Dataset quality and the ability to easily curate your data are important to building an effective computer vision model. The easier it is for you to search and explore your data, the better you can curate your dataset to improve model performance.
We are excited to announce advanced dataset search filters, operators, and logic, available now in all Roboflow workspaces. These features enable you to better explore and understand your dataset at all stages of model building, from preparing your first dataset version to making incremental improvements as your model is used in production.
The new filtering features accompany the existing semantic search capabilities in Roboflow dataset search. These capabilities allow you to search for an abstract keyword (i.e. “shipping container”) and find related images. Now, you can both query using a semantic search and narrow your filter with our advanced filters.
In this guide, we are going to show you how to use the new dataset search features available in the Roboflow application to curate datasets for building computer vision models. Without further ado, let’s get started!
Introducing Advanced Dataset Search
Consider a scenario where your model struggles to identify one class even though you have labeled many images with that class. With an effective dataset exploration tool, you can examine your existing images to answer questions like “are my images too similar?” and “are there unannotated instances of this class?”
Roboflow’s new search feature makes answering such questions – and many other questions you have about your dataset – easier than ever. In the Roboflow application, you can now search images by:
- Image width and height
- The number of annotations in an image
- The classes present on the image (or exclude images with a labeled class)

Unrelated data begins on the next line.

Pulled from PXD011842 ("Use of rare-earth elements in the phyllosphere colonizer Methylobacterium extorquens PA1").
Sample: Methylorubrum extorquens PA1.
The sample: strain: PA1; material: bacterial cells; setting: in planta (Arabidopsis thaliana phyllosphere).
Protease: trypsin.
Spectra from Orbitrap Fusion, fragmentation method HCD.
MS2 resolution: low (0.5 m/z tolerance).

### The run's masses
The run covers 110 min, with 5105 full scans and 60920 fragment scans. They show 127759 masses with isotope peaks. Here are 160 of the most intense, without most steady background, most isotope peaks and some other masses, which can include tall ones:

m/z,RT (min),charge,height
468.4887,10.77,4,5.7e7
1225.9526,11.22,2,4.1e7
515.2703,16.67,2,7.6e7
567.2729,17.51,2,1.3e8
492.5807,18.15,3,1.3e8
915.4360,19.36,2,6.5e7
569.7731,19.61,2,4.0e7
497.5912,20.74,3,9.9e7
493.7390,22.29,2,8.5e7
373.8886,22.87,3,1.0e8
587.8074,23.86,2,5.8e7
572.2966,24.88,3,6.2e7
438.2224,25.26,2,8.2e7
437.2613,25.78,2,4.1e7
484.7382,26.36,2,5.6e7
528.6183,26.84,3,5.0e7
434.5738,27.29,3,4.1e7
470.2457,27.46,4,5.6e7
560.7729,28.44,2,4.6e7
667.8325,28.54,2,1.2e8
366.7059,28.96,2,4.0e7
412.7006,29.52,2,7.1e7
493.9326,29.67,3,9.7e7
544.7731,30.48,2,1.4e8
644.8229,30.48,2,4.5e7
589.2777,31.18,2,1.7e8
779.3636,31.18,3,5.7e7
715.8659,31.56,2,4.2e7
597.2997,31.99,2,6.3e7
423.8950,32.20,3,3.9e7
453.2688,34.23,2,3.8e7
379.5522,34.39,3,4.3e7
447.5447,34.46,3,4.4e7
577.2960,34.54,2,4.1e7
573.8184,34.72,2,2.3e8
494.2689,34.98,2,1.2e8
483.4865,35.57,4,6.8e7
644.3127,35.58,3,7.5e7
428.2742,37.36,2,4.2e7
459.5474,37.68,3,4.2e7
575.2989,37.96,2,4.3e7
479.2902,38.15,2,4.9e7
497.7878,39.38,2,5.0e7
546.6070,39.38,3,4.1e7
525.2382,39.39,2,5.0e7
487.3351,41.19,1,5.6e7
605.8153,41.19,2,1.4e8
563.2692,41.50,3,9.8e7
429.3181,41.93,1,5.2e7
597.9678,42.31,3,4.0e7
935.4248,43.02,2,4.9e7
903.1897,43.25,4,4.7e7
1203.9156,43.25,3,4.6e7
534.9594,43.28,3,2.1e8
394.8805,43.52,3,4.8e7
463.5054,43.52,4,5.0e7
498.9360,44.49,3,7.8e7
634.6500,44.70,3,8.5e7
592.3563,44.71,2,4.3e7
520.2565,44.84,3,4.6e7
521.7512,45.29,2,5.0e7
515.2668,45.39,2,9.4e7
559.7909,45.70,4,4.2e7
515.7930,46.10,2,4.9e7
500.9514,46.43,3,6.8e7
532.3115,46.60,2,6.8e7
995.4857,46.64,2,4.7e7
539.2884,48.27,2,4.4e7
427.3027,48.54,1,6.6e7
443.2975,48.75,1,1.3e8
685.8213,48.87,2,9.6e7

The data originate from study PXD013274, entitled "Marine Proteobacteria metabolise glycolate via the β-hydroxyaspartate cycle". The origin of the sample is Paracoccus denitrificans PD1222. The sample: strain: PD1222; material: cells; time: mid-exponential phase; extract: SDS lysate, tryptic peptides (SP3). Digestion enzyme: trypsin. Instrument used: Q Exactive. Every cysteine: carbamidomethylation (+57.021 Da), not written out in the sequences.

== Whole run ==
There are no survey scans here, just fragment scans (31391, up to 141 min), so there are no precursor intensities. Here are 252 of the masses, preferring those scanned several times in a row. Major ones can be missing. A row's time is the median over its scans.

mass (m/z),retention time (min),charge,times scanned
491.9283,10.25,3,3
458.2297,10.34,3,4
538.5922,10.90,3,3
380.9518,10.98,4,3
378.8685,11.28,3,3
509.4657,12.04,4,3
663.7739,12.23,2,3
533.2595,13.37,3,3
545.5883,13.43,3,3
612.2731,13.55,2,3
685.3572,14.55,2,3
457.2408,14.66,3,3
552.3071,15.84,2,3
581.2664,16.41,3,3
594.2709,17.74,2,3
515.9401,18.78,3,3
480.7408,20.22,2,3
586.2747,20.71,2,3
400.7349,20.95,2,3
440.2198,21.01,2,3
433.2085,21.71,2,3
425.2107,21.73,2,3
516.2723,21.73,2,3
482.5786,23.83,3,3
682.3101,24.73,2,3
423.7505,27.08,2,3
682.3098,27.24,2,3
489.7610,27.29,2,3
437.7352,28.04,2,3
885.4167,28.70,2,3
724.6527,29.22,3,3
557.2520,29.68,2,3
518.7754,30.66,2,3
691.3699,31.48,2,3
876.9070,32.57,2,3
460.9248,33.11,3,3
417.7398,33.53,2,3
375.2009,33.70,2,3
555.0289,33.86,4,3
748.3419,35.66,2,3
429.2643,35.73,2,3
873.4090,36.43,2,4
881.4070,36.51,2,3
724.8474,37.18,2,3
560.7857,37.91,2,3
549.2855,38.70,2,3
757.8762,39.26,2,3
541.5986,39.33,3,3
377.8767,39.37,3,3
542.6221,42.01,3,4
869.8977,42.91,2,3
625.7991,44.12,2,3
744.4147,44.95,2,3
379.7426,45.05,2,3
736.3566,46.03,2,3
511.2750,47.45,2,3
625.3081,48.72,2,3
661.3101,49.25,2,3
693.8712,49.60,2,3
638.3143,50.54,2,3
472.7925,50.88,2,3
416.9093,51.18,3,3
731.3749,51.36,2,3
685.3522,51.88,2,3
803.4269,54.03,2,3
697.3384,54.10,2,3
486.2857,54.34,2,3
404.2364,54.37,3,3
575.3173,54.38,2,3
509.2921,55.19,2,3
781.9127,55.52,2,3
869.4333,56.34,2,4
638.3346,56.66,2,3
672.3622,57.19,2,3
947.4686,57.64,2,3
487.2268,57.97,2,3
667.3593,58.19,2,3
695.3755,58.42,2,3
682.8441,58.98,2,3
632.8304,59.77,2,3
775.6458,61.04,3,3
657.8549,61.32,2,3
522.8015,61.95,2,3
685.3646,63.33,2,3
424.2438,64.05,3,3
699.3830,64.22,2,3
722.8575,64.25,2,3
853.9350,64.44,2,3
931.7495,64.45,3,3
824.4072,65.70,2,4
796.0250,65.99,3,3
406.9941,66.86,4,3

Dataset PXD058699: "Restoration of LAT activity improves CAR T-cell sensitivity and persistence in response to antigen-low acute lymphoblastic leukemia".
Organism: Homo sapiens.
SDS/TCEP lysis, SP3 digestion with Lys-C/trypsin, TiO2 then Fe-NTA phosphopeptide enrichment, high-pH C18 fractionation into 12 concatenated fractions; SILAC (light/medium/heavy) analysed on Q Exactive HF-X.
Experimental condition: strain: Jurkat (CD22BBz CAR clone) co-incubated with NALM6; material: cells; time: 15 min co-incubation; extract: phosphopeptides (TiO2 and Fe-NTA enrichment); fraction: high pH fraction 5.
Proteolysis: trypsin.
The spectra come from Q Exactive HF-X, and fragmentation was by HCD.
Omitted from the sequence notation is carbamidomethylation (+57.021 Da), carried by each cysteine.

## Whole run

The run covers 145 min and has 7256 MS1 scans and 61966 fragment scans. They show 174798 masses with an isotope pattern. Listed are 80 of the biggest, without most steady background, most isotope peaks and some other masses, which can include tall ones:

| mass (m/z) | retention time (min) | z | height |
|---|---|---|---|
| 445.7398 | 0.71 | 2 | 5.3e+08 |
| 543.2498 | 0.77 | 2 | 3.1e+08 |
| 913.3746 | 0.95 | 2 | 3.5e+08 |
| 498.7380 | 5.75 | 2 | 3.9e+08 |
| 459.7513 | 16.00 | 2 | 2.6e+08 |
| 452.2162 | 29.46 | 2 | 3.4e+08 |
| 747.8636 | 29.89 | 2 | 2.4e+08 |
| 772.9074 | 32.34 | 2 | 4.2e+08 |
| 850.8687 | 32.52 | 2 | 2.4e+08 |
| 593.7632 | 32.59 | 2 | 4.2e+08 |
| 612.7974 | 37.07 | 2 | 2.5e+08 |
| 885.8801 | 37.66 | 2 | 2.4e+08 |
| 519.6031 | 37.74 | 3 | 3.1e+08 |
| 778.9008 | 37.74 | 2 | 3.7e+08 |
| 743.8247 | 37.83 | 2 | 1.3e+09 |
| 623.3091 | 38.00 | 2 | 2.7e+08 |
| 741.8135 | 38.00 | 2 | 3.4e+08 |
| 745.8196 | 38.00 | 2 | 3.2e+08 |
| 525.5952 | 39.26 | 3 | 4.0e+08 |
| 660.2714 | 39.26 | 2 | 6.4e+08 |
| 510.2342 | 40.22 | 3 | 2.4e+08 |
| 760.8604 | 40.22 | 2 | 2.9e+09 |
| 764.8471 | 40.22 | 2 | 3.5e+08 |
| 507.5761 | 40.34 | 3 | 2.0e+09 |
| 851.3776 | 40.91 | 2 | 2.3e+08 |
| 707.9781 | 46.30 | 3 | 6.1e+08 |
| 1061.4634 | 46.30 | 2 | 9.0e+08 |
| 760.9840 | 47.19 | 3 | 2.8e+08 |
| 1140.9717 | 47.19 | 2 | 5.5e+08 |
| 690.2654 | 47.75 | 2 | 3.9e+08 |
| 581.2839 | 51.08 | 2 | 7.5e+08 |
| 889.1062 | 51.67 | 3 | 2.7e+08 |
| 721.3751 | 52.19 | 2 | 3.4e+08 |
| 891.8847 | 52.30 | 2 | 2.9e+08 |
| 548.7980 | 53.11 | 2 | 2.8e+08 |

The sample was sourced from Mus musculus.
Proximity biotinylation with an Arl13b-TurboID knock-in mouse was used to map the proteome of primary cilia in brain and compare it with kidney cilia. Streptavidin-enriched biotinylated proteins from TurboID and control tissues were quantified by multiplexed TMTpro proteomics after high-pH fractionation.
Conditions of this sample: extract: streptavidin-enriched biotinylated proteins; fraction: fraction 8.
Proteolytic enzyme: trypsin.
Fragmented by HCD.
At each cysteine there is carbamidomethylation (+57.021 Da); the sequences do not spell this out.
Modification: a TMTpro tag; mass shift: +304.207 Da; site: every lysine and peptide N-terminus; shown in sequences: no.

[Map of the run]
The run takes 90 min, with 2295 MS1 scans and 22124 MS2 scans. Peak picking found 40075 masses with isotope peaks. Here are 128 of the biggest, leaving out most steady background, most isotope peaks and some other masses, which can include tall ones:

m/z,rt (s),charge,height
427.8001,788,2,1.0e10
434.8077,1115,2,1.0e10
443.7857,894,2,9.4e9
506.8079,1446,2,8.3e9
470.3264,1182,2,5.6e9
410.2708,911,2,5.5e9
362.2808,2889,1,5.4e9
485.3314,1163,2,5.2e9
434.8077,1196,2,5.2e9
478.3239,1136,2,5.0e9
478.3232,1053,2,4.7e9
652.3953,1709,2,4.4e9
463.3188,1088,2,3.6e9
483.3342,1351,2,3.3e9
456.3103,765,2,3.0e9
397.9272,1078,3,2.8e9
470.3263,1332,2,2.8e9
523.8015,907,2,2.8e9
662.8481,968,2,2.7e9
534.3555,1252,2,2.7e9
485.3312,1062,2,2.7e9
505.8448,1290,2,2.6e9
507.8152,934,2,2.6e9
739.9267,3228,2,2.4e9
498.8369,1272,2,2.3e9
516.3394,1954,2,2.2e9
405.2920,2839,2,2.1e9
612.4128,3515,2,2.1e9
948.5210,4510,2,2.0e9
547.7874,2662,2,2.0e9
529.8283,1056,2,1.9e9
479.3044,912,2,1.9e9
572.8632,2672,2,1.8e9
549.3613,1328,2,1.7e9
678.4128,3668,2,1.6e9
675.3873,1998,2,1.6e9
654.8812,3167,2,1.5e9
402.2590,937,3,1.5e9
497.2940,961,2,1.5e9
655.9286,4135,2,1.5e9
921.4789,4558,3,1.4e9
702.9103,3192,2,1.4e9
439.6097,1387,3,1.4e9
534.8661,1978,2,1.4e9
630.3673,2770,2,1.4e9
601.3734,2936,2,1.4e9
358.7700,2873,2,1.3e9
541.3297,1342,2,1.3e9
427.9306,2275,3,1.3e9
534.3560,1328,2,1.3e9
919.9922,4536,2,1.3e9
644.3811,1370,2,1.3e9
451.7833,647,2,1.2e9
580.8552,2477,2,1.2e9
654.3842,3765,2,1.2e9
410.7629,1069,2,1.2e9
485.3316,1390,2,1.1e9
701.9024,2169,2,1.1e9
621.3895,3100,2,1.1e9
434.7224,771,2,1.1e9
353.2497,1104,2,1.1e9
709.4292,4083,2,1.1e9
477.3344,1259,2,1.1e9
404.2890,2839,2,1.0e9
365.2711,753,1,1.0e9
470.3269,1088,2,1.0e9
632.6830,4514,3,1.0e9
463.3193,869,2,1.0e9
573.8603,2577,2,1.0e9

- The split an image is in
You can combine search features using AND or OR statements, allowing you to build complex queries to explore your dataset.
Here are some of the many questions you can answer with the new dataset search features:
- How many images contain an object that is not labeled?
- How many images contain a specific combination of classes?
- How many images exist that feature a particular class in your valid test set?
- How many images contain fewer than two annotations?
- How many images contain a specific label and feature at least three annotations?
Let’s walk through how to use the dataset search and then show a few examples. To see a full reference list of search capabilities in Roboflow, refer to the Search a Dataset documentation.
To access the new dataset search, click on the Images tab in the sidebar of a project in your workspace. Then, click the search bar above the images on the page. This search bar is enabled with our new dataset search features.
When you open the search bar, several example “operators” will appear. An operator is an attribute by which you can query.
Let’s run a few queries. For this guide, we will use the Microsoft COCO dataset, which contains over 120,000 images. First, suppose we want to find all images that contain a cat and a dog, two classes in our dataset. We can find them using the following query:
class:cat AND class:dog
Above, there are many examples of images with labeled cats. We could make a more specific query and filter by split (i.e. only show images with annotated cats and dogs in the training test set), filename, and the other attributes mentioned above.